Home > Coming Up for Air (Hundred Oaks)(10)

Coming Up for Air (Hundred Oaks)(10)
Author: Miranda Kenneally

“Mom found out that the Tennessee coach gave me a diet plan to follow,” Georgia says. “I couldn’t wait for college, to get away from my parents and do my own thing, but it looks like my coach is going to be just as controlling as Mom. Ugh.”

Unlike my parents, who support me no matter what, Mrs. Layne won’t let her daughter leave the house without makeup and thinks eating at Jiffy Burger is a bad idea because grease “ruins your complexion.” Georgia used to be an elite gymnast, but grew too tall and wasn’t good enough to stay competitive in the sport at the highest levels. That’s why she switched to cheerleading. Regardless of what Georgia’s gymnastics coach said—that she most likely wouldn’t ever make a national or Olympic team—Mrs. Layne thought Georgia should’ve stuck with it and tried harder.

Georgia’s mom married her high school boyfriend, was the star of the University of Alabama gymnastics team, and hasn’t aged a day in twenty years. She thinks Georgia needs to follow the same perfect life plan, and that requires sticking to a diet.

“How’d your mom find out?” I ask, hoping she didn’t hack her email. I wouldn’t put it past Mrs. Layne.

“I hadn’t gotten around to answering the coach’s email,” Georgia says, “so she called our house and left a message on the answering machine. Then Mom got pissed because ‘a lady always responds to correspondence’ and said I need to follow the diet.”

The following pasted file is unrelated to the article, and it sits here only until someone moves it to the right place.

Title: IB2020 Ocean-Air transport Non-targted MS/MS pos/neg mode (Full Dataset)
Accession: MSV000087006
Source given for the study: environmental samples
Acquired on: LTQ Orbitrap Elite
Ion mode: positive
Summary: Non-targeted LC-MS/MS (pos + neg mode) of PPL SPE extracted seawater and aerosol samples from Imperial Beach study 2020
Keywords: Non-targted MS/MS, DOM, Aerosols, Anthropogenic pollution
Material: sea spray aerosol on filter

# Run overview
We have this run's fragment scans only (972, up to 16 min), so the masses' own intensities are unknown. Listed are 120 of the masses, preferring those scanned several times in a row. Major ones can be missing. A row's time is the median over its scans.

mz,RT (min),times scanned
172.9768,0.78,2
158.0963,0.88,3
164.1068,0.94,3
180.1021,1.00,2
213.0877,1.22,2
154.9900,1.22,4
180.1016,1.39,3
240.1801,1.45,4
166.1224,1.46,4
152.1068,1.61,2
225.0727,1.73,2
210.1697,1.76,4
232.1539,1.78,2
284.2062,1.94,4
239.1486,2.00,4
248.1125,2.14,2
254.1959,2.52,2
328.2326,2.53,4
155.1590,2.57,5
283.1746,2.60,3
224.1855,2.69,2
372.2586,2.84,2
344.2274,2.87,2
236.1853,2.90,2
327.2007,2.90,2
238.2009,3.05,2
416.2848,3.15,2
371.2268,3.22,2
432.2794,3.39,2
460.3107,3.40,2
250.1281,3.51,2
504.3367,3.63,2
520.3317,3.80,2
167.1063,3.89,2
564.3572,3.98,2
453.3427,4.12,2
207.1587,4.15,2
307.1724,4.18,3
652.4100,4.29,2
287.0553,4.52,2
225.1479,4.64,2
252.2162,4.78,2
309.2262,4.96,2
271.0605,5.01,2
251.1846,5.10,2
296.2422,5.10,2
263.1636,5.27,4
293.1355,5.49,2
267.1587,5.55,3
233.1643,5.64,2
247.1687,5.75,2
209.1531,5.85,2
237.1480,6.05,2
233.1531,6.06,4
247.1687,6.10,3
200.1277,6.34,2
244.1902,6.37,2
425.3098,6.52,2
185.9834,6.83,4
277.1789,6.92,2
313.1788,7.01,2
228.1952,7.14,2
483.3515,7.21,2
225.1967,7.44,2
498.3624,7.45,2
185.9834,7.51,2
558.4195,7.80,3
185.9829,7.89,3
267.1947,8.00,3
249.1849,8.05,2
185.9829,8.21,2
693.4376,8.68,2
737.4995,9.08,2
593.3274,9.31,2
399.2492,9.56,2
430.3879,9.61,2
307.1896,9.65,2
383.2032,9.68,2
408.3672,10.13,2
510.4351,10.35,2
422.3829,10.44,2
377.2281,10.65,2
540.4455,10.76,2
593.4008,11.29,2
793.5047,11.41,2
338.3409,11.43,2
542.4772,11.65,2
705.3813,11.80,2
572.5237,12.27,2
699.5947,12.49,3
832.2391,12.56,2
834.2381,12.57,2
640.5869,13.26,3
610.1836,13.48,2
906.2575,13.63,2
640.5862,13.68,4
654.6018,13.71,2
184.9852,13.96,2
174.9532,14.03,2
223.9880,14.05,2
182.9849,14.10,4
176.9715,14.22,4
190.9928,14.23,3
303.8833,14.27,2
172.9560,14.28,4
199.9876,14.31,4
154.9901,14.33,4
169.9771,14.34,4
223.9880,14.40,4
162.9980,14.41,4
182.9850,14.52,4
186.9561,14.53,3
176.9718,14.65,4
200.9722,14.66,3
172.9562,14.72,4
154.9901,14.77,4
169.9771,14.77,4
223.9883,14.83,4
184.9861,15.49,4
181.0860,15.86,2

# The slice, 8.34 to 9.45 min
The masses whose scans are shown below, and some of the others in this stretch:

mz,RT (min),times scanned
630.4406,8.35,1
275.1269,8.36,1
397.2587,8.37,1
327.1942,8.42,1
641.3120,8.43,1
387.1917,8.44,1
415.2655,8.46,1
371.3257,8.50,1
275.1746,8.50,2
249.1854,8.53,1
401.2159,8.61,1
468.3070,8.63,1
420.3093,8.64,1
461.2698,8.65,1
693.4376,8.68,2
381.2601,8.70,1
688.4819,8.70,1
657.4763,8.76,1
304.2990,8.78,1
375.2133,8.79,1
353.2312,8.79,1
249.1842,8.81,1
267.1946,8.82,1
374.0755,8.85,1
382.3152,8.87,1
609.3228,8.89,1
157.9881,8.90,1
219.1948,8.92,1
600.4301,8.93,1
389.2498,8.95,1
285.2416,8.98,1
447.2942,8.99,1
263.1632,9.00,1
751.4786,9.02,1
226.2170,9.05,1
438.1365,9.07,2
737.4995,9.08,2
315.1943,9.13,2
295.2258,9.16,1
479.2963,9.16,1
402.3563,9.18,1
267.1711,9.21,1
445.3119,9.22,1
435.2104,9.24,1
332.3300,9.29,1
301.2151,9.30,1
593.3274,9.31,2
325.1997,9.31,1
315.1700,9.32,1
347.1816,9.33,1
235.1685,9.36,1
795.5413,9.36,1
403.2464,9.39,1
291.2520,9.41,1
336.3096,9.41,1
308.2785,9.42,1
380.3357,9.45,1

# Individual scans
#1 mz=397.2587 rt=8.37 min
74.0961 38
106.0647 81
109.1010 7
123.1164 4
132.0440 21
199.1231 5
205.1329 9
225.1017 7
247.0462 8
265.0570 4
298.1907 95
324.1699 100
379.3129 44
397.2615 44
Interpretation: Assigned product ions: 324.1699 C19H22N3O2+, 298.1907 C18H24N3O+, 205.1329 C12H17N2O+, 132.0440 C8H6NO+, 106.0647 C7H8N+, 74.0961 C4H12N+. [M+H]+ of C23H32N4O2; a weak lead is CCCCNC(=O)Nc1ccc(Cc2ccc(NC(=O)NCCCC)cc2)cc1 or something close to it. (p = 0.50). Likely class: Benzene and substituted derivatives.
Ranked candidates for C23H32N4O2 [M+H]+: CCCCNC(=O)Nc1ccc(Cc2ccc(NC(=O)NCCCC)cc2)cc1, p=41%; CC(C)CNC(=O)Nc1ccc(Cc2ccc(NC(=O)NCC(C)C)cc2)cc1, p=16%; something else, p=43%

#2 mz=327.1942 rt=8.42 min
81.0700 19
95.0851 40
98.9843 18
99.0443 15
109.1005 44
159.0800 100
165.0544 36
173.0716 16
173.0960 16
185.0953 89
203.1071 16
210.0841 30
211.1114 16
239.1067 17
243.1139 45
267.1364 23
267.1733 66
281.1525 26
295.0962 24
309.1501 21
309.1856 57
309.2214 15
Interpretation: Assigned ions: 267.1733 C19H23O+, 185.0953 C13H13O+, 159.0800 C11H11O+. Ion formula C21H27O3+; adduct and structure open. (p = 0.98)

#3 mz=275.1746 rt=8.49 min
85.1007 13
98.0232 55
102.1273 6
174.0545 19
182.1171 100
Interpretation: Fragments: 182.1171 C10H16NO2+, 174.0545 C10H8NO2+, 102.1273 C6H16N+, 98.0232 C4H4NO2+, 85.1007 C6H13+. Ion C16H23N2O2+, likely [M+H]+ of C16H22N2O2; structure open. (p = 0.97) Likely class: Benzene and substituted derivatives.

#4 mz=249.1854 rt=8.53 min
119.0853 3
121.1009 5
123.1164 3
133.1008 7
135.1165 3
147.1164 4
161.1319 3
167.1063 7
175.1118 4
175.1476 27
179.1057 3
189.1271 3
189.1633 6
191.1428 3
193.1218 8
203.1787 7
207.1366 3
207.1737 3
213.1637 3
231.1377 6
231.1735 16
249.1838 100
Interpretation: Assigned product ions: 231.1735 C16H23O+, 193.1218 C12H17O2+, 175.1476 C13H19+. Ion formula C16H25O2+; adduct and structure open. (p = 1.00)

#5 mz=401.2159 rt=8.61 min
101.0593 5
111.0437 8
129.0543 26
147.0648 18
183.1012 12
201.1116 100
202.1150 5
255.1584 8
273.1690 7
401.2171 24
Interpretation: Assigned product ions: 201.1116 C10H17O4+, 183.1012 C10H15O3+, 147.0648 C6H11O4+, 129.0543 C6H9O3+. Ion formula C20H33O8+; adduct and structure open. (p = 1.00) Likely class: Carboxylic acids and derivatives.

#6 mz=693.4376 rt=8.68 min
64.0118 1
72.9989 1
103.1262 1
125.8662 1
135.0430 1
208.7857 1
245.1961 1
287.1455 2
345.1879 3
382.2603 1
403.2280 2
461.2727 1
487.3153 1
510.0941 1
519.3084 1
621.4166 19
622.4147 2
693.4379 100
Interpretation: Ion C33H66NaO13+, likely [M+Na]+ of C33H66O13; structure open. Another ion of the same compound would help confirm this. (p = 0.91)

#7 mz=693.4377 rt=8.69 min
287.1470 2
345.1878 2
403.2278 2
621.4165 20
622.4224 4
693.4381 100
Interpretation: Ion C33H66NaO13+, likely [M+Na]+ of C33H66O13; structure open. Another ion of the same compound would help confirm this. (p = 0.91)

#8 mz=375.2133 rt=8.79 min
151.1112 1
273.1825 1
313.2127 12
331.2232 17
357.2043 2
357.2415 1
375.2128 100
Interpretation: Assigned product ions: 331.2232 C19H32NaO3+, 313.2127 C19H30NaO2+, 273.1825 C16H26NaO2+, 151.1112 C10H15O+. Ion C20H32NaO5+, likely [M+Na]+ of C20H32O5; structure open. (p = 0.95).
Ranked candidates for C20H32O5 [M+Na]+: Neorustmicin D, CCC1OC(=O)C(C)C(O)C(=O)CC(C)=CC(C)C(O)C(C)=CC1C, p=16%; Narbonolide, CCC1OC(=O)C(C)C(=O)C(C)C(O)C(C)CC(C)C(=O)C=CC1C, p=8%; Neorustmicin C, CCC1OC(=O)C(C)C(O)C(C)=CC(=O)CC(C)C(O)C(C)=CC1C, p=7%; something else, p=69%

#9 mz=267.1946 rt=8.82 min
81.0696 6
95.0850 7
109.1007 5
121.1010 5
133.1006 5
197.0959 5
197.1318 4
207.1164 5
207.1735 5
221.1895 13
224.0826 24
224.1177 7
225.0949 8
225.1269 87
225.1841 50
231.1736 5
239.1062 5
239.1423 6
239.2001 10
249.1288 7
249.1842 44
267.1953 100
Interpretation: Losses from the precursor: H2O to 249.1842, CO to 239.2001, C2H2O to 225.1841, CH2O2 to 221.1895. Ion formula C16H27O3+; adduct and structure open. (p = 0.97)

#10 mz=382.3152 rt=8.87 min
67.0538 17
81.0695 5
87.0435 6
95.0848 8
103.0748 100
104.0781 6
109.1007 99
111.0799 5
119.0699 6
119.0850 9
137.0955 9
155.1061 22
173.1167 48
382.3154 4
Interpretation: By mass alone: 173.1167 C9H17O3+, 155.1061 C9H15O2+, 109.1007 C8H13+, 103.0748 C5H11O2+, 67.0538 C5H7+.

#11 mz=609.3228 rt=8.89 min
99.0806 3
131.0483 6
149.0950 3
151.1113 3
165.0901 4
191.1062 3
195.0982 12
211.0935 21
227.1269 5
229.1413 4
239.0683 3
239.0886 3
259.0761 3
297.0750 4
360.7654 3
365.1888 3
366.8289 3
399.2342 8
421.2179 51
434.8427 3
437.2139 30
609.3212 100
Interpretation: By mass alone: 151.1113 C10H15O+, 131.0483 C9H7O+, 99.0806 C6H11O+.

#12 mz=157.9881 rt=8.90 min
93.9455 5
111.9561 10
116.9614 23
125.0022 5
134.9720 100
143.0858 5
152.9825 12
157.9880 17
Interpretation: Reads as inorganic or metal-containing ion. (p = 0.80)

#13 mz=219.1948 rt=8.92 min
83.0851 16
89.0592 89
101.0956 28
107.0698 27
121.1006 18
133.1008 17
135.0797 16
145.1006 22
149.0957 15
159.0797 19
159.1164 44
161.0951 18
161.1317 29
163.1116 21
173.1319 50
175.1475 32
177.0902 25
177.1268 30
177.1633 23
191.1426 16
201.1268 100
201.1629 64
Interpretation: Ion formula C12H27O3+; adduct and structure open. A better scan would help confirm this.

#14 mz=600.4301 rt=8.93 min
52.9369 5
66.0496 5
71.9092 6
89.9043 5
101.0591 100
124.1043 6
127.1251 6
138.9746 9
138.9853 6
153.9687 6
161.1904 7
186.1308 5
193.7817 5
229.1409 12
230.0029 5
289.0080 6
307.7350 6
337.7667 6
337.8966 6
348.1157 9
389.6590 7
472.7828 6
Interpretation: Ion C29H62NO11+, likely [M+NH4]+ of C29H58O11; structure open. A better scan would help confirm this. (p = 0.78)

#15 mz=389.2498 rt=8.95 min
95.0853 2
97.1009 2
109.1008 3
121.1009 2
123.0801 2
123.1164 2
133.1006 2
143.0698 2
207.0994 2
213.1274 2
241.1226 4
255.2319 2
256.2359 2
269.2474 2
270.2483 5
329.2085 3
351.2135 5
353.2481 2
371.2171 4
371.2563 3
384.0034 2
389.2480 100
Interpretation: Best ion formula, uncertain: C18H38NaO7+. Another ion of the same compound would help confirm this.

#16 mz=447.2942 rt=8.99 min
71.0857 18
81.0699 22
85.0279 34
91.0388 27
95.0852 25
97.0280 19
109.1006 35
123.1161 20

Hunter puts a friendly arm around her shoulders. “You look great. Don’t listen to them.”

“It’s not about how I look.” Georgia crosses her arms. “Apparently it’s about starting healthy habits now so I don’t gain the freshman fifteen.”

Levi stares her straight in the eyes. “You work out all the time. You won’t gain weight. You need to eat to keep your strength up.”

“I know,” Georgia says in a tiny voice. “Why can’t people be happy with who I am? Why am I not good enough?”

It’s not only her mom that makes her question herself. Last year Georgia dated a guy who didn’t treat her very well. He cheated on her, and she hasn’t dated since. It rattled her self-confidence. He was the asshole, but it made her think she was lacking somehow, which is totally bullshit. She’s smart, loyal, and beautiful.

When our server drops off our food, nobody moves to dig in.

“We love you,” Hunter says, squeezing her shoulder. He’s such a great guy friend to her, like Levi is to me. “And we’re all that matter.”

“But you guys won’t always be there,” she says quietly. “It’s only six months until I start college, and you’ll all be so far away…but at least there I’ll be away from my mom.” Georgia takes a long sip of water, presumably to distract herself.

Music from the jukebox fills the silence that falls over our table.

I wish I had a way of helping Georgia feel better. That’s always been Hunter’s job. He gives Levi and me a knowing look.

“So I had another run-in with Shelby’s dad,” Hunter announces.

Georgia spits out her water. “Nooo.”

“I knew I shouldn’t have gone back to her house, but I needed to see her.”

“Did you go in through a secret passageway?” I ask.

“No. Shelby suggested I pretend to be a pizza delivery guy.”

Georgia narrows her eyes as she uses a napkin to clean up the water she spewed. “What?”

Hunter shrugs. “Shelby said it would be adventurous.” He takes a bite of his cheeseburger.

“How did you pretend to be a pizza delivery guy?” Levi asks.

“You know my teammate Logan? Well, he works for Pizza Hut. He let me borrow his uniform and the sign for the top of my truck.”

“Then what?” Levi asks, eating fries one at a time, like popcorn, watching Hunter as if he’s a movie.

“I got to her house. She pulled me into the parlor, where we started making out on the sofa. We were really getting into it when her dad showed up—he saw the pizza delivery truck outside and wanted a slice…but I didn’t have one.”